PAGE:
"That seditious articles of doctrine should be punished by the sword needed no further proof. For the rest, the Anabaptists hold tenets relating to infant baptism, original sin, and inspiration, which have no connection with the Word of God, and are indeed opposed to it. ... Secular authorities are also bound to restrain and punish avowedly false doctrine ... For think what disaster would ensue if children were not baptized? ... Besides this the Anabaptists separate themselves from the churches ... and they set up a ministry and congregation of their own, which is also contrary to the command of God. From all this it becomes clear that the secular authorities are bound ... to inflict corporal punishment on the offenders ... Also when it is a case of only upholding some spiritual tenet, such as infant baptism, original sin, and unnecessary separation, then ... we conclude that ... the stubborn sectaries must be put to death."

                            Source: Dave Armstrong. "Pamphlet of 1536" in Martin Luther and The Protestant Inquisition
                            (Janssen, X, 222-223; pamphlet of 1536)

                            "If I had all the Franciscan friars in one house, I would set fire to it. ... To the fire with them!"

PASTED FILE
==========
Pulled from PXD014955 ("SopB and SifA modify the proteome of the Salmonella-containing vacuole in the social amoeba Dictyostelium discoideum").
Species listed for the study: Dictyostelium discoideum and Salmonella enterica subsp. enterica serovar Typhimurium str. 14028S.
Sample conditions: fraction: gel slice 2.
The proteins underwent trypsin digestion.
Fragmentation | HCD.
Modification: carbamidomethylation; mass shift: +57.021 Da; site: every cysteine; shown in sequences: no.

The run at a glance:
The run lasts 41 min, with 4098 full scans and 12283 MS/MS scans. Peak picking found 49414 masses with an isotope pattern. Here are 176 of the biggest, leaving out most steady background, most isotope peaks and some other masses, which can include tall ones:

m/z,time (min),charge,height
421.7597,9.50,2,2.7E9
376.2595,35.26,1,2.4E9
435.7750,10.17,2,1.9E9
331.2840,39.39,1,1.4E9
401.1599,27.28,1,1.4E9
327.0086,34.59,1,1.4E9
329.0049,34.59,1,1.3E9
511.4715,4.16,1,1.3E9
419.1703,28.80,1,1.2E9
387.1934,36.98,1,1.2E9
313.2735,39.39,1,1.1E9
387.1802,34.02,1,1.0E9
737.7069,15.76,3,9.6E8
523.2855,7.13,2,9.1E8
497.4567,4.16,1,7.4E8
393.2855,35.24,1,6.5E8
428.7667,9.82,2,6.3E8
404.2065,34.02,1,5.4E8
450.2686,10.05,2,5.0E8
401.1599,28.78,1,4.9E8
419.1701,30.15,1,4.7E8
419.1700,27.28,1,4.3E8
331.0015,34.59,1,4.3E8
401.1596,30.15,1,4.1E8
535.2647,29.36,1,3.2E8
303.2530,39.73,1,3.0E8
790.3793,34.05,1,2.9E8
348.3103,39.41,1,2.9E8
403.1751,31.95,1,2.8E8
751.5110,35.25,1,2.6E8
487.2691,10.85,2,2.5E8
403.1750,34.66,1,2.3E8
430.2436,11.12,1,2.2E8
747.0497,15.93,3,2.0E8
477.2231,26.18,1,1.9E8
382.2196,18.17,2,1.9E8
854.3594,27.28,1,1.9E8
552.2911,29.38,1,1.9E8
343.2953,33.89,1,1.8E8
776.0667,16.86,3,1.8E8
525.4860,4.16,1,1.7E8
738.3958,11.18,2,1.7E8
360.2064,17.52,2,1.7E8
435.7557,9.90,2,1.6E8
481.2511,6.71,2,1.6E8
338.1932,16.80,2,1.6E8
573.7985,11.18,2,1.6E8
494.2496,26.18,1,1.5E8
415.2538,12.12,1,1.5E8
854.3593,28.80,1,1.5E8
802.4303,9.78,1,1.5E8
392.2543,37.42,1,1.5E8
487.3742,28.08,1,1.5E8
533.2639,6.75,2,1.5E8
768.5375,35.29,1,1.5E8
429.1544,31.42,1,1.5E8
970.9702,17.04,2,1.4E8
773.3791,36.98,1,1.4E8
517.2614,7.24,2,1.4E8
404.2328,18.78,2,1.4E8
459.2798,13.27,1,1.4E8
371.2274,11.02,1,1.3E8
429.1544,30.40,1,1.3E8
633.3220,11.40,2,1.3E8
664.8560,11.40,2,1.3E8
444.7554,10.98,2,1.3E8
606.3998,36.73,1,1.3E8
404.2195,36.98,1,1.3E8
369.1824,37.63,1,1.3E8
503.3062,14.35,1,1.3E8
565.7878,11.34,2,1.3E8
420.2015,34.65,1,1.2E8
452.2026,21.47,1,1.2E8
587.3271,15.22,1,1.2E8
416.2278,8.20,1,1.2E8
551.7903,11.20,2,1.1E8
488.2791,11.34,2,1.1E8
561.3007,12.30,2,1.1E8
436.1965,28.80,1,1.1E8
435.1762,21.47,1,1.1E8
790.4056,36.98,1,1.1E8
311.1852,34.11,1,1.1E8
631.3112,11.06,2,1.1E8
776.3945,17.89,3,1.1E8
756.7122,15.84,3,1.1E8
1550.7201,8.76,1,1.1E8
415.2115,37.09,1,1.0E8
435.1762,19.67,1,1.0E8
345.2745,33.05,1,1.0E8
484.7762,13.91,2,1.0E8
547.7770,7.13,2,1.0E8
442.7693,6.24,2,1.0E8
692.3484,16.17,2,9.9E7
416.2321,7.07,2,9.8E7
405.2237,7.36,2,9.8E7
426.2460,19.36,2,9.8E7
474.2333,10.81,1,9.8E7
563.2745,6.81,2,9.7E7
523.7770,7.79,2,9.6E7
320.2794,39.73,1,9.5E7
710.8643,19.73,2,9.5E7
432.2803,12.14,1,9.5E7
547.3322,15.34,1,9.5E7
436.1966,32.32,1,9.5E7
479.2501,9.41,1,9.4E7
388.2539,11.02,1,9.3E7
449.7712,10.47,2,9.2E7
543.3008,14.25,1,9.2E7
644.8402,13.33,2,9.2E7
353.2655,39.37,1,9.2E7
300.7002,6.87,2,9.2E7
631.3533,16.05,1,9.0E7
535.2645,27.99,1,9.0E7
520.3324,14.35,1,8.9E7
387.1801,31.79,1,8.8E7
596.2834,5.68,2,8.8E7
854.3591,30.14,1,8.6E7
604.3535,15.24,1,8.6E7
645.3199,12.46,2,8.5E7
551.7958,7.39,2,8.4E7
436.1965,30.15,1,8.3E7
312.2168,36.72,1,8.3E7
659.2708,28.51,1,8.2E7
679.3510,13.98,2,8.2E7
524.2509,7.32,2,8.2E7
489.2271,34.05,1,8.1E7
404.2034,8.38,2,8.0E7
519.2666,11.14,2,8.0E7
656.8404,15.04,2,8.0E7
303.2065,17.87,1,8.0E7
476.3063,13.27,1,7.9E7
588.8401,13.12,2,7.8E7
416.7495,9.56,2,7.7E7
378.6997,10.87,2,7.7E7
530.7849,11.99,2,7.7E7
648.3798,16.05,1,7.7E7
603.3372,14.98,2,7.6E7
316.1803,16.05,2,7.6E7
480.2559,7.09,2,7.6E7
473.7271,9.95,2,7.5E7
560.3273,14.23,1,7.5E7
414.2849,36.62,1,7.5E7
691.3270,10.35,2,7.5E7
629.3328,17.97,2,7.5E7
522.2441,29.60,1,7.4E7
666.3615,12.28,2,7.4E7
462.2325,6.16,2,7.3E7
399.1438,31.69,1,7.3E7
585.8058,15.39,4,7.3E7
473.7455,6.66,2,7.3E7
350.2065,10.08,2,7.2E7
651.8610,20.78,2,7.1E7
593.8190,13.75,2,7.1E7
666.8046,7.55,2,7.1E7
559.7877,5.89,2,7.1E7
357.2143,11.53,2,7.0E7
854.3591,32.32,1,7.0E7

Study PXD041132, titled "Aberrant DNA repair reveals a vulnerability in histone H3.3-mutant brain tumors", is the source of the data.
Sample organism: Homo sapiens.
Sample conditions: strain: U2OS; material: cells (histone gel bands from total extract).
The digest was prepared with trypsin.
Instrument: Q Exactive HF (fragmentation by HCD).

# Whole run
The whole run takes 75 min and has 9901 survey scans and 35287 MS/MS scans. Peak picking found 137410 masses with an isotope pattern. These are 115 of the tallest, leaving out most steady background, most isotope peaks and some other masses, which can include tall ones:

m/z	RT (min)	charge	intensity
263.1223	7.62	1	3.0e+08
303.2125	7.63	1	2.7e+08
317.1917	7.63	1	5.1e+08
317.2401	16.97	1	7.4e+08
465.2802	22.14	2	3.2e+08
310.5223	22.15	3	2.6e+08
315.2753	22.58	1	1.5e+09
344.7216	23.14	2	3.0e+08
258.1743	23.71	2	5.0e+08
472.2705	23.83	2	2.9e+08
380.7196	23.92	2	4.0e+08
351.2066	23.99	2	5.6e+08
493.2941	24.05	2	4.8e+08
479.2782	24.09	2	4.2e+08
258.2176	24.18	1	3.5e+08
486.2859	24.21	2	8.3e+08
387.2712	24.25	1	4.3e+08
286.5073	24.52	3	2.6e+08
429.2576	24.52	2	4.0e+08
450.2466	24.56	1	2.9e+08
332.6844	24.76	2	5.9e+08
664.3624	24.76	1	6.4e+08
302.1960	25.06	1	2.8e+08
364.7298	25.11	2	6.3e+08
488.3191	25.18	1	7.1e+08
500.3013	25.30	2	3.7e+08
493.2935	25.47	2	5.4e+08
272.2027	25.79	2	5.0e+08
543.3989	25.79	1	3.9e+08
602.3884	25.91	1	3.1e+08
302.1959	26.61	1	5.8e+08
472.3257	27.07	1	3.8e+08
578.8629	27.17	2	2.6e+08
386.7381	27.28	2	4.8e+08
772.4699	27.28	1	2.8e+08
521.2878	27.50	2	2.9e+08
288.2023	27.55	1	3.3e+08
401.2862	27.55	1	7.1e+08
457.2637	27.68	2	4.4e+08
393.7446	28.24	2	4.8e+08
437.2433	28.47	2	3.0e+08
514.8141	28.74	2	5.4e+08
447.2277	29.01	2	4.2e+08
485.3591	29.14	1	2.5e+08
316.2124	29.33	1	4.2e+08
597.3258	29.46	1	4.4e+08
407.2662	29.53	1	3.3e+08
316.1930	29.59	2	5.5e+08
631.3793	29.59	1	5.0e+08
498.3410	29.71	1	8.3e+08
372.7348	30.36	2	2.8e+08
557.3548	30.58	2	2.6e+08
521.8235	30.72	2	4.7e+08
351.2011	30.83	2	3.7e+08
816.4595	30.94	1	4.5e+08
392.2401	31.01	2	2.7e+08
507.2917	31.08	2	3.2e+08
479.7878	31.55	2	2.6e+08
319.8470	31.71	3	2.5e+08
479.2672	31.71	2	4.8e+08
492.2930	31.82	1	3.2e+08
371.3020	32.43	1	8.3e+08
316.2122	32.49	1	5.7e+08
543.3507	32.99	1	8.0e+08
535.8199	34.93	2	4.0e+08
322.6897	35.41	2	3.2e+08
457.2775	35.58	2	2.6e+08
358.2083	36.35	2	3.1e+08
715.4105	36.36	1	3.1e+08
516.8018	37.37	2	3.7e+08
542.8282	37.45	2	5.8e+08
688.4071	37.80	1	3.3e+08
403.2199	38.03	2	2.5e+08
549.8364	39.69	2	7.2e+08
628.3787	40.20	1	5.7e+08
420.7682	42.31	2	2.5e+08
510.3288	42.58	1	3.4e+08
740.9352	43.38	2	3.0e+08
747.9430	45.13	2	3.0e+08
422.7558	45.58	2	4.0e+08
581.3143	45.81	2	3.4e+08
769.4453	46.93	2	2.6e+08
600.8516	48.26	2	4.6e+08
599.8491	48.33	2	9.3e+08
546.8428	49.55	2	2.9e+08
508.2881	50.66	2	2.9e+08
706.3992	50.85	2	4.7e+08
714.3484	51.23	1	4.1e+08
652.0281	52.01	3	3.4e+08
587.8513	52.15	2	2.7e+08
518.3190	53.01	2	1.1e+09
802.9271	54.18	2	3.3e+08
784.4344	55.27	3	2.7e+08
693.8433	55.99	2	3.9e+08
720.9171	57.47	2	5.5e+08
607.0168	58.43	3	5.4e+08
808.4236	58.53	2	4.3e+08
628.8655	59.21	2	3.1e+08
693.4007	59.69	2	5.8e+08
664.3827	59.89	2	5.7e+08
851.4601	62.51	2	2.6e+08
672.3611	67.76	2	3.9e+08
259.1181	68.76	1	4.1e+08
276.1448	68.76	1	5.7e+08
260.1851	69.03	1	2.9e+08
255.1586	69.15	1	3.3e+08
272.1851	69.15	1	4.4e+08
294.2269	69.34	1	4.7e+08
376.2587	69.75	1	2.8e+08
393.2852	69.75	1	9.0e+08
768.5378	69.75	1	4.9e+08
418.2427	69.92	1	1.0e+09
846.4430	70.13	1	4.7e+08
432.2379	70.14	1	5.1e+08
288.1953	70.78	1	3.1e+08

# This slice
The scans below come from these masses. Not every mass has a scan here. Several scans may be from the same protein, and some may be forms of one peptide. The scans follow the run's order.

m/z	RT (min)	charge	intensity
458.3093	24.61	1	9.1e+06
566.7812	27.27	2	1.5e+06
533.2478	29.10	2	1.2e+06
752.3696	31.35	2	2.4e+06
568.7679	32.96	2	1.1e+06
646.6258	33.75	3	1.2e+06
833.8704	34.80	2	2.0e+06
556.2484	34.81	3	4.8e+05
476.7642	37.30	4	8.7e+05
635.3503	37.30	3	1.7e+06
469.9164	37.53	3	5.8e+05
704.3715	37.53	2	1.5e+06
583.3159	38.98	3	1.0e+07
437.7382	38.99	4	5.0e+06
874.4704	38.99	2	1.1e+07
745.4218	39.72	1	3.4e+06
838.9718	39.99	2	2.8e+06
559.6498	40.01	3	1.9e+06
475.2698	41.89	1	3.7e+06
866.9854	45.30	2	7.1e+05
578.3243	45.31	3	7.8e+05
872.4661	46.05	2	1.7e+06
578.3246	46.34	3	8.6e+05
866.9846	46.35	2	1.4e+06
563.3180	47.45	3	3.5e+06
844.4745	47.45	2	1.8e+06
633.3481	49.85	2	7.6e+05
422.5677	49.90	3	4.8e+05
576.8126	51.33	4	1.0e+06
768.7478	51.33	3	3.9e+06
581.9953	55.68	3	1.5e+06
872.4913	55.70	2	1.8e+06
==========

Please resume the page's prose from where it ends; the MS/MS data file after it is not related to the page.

Source: Dave Armstrong. Martin Luther and The Protestant Inquisition
                            (Grisar, VI, 247; Table Talk [edited by Mathesius], 180; summer 1540)

                            "It is a duty to suppress the Pope by force."

                            Source: Dave Armstrong, Martin Luther and The Protestant Inquisition
                            (Grisar, VI, 245; EN, IV, 298)

                            "There are others who teach in opposition to some recognised article of faith which is manifestly grounded on Scripture and is believed by good Christians all over the world, such as are taught to children in the Creed. ... Heretics of this sort must not be tolerated, but punished as open blasphemers. ... If anyone wishes to preach or to teach, let him make known the call or the command which impels him to do so, or else let him keep silence. If he will not keep quiet, then let the civil authorities command the scoundrel to his rightful master, namely, Master Hans [i.e., the hangman]."

                            Source: Martin Luther, Commentary on 82nd Psalm, 1530
                            (Janssen, X, 222; EA, Bd. 39, 250-258; Commentary on 82nd Psalm, 1530; cf. Durant, 423, Grisar, VI, 26-27)